Friday, March 16, 2012

Book: Interface, by Joe Gores (1974)

Multiple deadlines have me neglecting the blog of late. One thing I haven’t forgotten is Joe Gores’ Interface, which I read several weeks ago and have been meaning to write about ever since. I’m tempted to call this a “Friday’s Forgotten Books” post, only Interface never really faded into obscurity; among the cognoscenti, it’s regarded as one of the key crime novels of the 1970s and the most hardboiled of P.I. yarns.

On page one, Docker, Vietnam vet turned bagman, has already committed one murder as part of his plan to boost a kilo of heroin and the cash meant to pay for it. His betrayal sets into motion a manhunt in the San Francisco underworld. Among the first people called: Neil Fargo – always the two names, Neil Fargo – ex-football player turned private investigator turned part-time drug dealer and the man who brought his army buddy Docker in on the deal. Neil Fargo has to run down his old friend before his new partners lose their patience.

It took me a few pages to find my footing in Interface. Gores kicks you into the middle of the action, introducing a host of truly despicable characters in short order. And that’s before the double crosses start and the hidden agendas come to light. What hooked me was the book’s dense, almost fetid atmosphere, a vivid snapshot of Zodiac-era San Francisco, “the muggers’ and pushers’ and prosties’ and hypes’ San Francisco ... the city of cheap hustlers.”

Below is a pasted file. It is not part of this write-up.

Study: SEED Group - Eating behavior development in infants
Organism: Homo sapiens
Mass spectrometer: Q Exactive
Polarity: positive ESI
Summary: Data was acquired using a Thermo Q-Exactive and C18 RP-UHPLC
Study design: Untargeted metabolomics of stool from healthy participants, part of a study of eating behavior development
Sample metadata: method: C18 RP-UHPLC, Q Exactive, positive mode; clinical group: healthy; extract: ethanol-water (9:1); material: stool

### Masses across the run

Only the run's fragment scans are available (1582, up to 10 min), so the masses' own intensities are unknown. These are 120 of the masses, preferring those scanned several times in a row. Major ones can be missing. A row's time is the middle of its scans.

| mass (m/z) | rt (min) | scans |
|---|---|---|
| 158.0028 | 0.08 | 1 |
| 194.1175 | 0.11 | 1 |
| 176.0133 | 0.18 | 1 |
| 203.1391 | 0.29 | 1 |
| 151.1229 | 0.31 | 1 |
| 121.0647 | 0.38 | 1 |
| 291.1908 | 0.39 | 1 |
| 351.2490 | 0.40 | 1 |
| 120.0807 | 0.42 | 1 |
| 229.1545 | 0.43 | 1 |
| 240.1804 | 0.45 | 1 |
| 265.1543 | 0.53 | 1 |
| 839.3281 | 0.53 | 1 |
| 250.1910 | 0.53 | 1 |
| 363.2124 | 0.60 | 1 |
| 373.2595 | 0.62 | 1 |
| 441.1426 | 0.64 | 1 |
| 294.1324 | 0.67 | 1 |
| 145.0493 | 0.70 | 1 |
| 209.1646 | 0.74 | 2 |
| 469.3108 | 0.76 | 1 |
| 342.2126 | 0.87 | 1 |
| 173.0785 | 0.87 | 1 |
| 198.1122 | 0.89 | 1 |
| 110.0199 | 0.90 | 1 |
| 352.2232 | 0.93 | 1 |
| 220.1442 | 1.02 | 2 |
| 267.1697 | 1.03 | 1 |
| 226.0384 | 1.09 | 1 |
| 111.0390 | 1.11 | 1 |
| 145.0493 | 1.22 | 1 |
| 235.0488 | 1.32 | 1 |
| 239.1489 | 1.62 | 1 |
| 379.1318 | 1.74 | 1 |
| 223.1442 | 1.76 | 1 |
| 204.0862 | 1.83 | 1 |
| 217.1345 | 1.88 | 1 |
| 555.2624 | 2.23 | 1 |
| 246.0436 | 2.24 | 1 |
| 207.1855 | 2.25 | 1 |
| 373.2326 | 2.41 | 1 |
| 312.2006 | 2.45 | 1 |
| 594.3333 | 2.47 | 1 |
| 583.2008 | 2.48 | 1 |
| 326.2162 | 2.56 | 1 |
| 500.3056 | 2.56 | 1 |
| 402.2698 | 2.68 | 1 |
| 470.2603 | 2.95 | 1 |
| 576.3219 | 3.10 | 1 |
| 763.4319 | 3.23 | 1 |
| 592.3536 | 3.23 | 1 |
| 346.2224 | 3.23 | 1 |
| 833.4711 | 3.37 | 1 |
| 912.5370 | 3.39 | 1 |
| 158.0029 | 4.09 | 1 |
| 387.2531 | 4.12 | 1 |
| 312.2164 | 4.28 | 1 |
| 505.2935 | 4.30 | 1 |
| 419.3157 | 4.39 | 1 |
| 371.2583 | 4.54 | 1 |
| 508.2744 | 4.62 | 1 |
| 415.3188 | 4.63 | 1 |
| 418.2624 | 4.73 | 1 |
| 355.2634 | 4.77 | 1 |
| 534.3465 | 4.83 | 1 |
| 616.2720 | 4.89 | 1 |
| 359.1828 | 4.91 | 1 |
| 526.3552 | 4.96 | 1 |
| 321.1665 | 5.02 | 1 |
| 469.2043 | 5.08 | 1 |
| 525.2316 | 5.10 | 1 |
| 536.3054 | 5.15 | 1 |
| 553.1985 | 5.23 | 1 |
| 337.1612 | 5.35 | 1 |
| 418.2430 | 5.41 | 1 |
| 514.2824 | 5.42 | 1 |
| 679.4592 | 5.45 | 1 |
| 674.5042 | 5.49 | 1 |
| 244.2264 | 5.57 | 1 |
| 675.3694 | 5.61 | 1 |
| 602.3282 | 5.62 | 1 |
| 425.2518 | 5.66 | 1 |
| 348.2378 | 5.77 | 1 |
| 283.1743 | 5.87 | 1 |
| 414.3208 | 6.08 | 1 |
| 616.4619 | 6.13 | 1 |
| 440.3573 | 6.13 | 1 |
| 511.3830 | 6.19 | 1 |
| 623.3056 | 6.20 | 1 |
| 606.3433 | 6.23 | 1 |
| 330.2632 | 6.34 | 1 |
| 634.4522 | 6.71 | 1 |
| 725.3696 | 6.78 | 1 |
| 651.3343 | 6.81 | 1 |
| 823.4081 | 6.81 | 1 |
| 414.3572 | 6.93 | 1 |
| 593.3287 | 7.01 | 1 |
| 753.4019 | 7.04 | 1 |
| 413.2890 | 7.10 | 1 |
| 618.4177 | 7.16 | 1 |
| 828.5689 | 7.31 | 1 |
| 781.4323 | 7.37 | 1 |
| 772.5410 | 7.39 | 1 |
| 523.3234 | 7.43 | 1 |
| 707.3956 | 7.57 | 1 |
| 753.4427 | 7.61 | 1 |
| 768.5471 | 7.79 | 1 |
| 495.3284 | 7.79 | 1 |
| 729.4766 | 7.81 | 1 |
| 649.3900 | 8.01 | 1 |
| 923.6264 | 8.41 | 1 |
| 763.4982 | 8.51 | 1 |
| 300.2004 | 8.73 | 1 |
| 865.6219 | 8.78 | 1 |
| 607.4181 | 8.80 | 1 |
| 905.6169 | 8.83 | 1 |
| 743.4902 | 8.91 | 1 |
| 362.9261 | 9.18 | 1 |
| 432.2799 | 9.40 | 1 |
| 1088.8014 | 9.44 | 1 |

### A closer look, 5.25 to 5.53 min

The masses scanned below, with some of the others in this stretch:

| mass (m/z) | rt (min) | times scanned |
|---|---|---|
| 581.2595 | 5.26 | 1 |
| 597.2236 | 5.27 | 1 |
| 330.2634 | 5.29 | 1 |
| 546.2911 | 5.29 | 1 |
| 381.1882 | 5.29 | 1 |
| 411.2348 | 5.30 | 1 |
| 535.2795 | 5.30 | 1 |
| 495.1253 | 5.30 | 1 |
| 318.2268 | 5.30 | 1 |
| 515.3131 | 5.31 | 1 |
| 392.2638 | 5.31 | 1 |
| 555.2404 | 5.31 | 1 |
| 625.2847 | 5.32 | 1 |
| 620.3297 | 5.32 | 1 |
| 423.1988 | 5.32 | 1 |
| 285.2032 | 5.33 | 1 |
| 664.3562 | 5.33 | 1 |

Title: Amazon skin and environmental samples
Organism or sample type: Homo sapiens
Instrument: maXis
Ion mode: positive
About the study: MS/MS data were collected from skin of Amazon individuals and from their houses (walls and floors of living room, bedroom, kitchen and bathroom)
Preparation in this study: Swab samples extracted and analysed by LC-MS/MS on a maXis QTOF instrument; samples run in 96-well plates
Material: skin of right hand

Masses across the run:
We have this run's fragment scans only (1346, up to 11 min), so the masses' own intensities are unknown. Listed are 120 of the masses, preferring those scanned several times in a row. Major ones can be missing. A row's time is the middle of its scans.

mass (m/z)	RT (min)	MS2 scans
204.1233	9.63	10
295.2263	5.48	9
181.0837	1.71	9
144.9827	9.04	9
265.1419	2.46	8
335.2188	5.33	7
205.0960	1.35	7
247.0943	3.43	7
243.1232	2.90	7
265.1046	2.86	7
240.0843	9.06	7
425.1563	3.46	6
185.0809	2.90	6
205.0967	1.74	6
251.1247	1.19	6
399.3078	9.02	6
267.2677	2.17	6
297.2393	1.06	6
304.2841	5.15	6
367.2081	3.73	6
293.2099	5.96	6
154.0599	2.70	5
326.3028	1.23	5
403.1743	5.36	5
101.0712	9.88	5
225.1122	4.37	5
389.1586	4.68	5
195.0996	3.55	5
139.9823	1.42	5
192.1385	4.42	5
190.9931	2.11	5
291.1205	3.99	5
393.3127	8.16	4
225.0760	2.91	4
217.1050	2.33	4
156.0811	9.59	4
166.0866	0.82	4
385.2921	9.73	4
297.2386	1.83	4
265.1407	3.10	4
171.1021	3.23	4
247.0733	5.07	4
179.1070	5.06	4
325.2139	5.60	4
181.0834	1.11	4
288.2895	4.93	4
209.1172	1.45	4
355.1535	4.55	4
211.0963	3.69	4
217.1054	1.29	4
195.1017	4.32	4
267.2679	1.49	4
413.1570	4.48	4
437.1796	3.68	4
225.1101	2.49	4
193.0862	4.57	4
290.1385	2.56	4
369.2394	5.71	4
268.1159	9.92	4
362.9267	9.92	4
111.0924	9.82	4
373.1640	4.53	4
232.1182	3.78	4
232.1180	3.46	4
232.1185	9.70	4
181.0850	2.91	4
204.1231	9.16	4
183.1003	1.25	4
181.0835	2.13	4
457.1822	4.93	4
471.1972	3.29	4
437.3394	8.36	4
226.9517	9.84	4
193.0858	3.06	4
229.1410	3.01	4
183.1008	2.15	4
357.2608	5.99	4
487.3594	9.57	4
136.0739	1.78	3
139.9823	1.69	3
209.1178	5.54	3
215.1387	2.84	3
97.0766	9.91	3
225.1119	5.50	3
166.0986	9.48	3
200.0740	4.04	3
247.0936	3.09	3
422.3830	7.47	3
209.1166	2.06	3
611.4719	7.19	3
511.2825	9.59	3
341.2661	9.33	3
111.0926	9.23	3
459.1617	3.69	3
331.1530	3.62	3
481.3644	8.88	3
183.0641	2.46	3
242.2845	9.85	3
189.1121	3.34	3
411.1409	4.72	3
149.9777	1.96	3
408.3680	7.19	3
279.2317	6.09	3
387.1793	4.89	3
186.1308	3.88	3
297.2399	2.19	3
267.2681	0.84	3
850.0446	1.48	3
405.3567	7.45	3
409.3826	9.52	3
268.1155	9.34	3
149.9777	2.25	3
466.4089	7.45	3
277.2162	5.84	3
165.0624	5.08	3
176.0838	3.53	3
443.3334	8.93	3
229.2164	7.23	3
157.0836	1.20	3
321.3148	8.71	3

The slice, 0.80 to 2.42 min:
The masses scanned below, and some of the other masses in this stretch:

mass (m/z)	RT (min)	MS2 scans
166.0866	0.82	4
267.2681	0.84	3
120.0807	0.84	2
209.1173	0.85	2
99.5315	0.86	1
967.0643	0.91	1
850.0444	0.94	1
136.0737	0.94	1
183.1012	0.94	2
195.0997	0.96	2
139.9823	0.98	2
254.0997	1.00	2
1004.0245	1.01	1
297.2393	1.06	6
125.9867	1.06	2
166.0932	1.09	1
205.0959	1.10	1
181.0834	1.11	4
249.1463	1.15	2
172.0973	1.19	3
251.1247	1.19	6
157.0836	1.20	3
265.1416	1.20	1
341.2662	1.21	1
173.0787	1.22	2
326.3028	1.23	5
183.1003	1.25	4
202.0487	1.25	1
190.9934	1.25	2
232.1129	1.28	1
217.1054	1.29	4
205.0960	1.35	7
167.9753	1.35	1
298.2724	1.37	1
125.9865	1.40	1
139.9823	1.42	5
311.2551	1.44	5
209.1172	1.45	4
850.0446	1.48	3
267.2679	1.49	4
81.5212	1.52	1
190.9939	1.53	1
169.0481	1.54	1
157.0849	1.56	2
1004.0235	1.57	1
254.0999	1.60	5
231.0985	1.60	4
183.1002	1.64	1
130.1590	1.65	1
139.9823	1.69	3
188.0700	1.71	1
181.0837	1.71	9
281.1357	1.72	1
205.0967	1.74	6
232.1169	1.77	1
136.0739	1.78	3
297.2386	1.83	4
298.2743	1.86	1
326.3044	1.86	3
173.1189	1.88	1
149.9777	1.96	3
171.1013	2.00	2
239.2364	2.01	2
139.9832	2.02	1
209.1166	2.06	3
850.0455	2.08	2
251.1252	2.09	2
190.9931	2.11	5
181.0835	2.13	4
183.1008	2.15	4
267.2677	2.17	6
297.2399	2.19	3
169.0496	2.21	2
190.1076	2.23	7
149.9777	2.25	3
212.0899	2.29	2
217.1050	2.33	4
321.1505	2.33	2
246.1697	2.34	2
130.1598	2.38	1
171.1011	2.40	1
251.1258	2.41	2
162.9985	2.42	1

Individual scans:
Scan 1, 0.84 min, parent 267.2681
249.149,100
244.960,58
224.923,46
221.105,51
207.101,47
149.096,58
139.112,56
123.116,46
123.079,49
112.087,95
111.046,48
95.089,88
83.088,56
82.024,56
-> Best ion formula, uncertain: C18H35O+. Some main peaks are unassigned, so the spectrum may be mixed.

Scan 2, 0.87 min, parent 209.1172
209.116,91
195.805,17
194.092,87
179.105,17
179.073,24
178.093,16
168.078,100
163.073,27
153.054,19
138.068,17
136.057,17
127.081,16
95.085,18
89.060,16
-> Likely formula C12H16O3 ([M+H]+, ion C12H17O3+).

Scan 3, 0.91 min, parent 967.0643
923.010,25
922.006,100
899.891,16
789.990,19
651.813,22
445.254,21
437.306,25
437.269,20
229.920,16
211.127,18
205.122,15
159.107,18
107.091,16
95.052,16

Interface is a throwback. Its relentless narrative energy recreates the pace and feel of a Black Mask story from the 1930s. Gores dispenses with psychology entirely, never bothering with his characters’ thoughts and keeping the focus on their actions in the style of Dashiell Hammett. In many respects Interface is a funhouse mirror version of The Maltese Falcon, so it’s no surprise Gores was chosen to write the Falcon prequel Spade & Archer. All of this tumult is in service of setting up a sucker punch of an ending – and even that is saying too much. Interface is essential reading for any crime fiction fan, and I’m glad I finally got to it.